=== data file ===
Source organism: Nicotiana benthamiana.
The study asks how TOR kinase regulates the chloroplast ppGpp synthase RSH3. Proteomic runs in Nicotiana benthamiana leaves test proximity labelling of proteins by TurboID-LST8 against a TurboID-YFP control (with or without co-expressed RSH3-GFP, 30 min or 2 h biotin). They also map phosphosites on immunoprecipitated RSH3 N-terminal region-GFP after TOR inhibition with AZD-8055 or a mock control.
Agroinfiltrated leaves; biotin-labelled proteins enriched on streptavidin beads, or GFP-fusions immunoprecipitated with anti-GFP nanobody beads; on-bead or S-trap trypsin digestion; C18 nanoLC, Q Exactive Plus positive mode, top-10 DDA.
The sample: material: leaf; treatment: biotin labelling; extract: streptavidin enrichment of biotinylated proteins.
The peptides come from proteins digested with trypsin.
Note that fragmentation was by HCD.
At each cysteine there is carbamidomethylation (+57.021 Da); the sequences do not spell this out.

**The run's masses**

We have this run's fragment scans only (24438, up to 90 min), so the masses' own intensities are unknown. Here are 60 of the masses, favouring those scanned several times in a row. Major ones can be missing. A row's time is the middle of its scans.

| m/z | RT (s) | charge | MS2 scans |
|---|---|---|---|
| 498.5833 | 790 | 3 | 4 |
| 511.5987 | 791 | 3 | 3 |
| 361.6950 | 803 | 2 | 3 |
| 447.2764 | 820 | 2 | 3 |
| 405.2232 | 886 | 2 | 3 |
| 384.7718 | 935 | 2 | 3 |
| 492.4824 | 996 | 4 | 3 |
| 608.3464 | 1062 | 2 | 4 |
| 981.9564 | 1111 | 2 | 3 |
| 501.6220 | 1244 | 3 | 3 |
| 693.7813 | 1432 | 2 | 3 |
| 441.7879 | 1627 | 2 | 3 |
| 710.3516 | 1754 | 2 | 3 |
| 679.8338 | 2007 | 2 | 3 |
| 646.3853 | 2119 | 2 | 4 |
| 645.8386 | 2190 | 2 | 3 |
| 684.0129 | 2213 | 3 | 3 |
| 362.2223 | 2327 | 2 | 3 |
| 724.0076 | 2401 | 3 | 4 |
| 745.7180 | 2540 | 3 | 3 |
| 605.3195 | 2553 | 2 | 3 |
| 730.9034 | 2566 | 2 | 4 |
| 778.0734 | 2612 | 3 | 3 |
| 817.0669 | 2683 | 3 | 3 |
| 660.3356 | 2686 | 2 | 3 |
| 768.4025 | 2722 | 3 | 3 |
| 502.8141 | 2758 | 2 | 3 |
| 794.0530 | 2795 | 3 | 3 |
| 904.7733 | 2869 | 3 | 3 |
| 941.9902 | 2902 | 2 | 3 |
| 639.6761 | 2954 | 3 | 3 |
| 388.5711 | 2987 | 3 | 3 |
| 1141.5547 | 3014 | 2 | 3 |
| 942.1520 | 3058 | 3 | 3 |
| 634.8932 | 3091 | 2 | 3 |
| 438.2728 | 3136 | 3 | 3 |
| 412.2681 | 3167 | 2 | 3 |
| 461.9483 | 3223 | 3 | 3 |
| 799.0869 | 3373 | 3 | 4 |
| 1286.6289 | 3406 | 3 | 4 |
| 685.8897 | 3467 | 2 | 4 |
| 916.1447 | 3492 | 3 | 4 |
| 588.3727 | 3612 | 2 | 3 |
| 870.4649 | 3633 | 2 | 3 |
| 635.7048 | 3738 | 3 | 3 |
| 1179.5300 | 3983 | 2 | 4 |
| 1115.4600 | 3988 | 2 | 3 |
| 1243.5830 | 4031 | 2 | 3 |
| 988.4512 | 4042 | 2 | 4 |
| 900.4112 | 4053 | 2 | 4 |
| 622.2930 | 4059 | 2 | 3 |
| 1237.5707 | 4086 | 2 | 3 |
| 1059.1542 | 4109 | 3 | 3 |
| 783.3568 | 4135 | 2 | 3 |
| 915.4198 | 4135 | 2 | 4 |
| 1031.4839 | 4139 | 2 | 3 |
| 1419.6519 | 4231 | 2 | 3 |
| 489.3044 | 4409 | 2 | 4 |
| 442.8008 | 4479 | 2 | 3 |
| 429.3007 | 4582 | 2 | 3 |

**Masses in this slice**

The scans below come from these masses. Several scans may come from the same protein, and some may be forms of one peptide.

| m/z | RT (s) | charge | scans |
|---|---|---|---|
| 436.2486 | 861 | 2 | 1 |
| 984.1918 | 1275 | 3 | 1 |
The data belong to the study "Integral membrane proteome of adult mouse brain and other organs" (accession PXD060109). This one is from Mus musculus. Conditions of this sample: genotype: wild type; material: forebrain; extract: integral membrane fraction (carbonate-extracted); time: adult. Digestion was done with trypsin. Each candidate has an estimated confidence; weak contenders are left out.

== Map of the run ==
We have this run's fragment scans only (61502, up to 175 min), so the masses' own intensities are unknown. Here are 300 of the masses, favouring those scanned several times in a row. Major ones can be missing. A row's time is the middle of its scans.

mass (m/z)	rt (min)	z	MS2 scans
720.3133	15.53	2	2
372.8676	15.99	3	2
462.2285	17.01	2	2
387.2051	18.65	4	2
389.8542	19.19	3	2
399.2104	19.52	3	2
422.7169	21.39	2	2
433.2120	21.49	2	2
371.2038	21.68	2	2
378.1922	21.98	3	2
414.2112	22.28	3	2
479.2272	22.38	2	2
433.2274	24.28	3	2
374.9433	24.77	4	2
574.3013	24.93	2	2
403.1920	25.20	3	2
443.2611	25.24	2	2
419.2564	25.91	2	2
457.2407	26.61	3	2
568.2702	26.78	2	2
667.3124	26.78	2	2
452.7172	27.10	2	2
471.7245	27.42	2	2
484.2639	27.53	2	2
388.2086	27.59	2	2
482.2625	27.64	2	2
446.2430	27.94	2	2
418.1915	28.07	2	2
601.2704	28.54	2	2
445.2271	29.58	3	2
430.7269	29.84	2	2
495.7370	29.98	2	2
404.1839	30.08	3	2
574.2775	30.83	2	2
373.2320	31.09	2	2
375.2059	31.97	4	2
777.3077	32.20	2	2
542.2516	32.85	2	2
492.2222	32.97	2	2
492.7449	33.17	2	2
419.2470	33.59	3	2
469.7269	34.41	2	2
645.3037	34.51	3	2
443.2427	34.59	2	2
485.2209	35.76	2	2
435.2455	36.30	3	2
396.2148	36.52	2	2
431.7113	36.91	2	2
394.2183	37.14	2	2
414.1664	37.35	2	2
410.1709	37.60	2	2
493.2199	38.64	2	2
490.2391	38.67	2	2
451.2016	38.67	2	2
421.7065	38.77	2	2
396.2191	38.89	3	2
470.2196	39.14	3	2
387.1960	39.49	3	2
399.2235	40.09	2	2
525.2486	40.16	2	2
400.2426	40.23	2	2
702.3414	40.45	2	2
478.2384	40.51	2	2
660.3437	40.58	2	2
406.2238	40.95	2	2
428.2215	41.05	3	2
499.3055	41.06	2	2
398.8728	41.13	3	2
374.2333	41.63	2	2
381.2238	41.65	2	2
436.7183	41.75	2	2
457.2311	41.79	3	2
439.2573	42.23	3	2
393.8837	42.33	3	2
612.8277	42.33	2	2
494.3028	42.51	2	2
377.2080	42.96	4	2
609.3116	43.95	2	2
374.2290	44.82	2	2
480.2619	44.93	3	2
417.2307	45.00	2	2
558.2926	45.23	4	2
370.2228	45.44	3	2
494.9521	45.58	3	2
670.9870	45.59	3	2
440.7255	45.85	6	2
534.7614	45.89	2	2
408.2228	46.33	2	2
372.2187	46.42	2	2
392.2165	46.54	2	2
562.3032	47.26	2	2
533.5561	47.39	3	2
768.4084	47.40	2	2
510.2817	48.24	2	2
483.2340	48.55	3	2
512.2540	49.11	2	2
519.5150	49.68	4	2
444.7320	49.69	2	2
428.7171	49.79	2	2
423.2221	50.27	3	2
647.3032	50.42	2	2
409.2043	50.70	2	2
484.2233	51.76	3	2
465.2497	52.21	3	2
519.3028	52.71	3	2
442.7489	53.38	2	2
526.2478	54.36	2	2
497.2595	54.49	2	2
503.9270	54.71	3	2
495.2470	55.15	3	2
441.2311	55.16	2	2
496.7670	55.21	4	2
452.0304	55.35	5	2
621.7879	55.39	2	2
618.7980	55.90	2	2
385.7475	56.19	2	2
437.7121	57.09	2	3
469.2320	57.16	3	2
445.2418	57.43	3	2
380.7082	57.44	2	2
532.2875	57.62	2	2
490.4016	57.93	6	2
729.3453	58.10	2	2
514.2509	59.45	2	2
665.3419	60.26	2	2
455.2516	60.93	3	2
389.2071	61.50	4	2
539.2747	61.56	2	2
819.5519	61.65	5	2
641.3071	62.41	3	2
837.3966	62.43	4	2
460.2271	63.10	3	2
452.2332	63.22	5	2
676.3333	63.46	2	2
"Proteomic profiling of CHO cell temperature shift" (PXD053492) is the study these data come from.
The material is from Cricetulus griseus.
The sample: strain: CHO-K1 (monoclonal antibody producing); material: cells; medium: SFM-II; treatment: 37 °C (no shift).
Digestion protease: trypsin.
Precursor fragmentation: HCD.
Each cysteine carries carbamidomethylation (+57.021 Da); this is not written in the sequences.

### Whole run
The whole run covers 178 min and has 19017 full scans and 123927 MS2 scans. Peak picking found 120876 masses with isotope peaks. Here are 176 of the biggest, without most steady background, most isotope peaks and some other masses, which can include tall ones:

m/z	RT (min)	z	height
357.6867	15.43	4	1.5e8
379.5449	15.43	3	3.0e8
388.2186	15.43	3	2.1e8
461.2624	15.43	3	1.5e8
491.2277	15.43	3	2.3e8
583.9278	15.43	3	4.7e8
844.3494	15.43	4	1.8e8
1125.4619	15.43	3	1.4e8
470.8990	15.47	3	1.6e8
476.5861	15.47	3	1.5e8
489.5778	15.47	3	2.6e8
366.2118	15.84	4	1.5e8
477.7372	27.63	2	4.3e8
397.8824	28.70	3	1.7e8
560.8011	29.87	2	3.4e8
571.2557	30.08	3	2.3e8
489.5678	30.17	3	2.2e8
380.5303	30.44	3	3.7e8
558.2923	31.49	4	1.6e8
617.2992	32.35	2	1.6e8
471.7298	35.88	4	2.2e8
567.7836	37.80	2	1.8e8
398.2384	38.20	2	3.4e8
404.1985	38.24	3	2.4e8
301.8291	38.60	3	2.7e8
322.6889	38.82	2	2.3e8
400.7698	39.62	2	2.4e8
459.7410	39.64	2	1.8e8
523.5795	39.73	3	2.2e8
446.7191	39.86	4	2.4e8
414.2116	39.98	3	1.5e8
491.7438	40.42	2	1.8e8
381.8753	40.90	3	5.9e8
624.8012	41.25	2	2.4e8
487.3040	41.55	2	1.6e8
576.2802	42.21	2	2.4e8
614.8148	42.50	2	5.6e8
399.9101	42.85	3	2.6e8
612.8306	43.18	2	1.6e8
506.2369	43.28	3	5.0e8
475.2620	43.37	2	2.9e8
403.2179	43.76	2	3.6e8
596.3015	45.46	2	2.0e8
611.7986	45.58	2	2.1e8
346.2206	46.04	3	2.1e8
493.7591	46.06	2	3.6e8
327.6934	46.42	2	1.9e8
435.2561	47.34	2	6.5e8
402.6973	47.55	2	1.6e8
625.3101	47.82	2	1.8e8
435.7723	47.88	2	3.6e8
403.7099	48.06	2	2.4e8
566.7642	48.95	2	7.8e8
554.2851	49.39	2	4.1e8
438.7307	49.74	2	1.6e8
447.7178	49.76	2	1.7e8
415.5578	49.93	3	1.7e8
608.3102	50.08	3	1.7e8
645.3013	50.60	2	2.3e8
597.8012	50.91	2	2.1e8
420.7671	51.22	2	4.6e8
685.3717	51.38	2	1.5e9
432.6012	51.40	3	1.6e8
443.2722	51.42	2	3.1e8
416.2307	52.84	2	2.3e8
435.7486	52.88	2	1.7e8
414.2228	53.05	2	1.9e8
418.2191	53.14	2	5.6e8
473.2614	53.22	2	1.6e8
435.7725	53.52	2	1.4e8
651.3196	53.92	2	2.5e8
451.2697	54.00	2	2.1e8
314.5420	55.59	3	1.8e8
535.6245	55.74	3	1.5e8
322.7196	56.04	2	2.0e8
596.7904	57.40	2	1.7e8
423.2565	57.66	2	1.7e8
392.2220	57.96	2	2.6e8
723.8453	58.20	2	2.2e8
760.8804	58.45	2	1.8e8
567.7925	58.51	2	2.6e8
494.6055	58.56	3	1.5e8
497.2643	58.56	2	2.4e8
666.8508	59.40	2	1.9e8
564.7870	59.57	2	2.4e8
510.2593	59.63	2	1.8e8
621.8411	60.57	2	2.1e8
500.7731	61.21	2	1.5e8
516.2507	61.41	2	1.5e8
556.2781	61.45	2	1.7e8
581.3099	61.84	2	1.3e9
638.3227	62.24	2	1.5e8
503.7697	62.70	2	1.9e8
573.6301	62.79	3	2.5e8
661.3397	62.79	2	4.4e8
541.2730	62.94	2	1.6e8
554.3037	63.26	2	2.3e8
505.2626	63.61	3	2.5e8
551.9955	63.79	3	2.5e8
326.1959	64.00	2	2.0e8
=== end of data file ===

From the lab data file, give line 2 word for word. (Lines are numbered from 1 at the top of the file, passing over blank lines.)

The study asks how TOR kinase regulates the chloroplast ppGpp synthase RSH3. Proteomic runs in Nicotiana benthamiana leaves test proximity labelling of proteins by TurboID-LST8 against a TurboID-YFP control (with or without co-expressed RSH3-GFP, 30 min or 2 h biotin). They also map phosphosites on immunoprecipitated RSH3 N-terminal region-GFP after TOR inhibition with AZD-8055 or a mock control.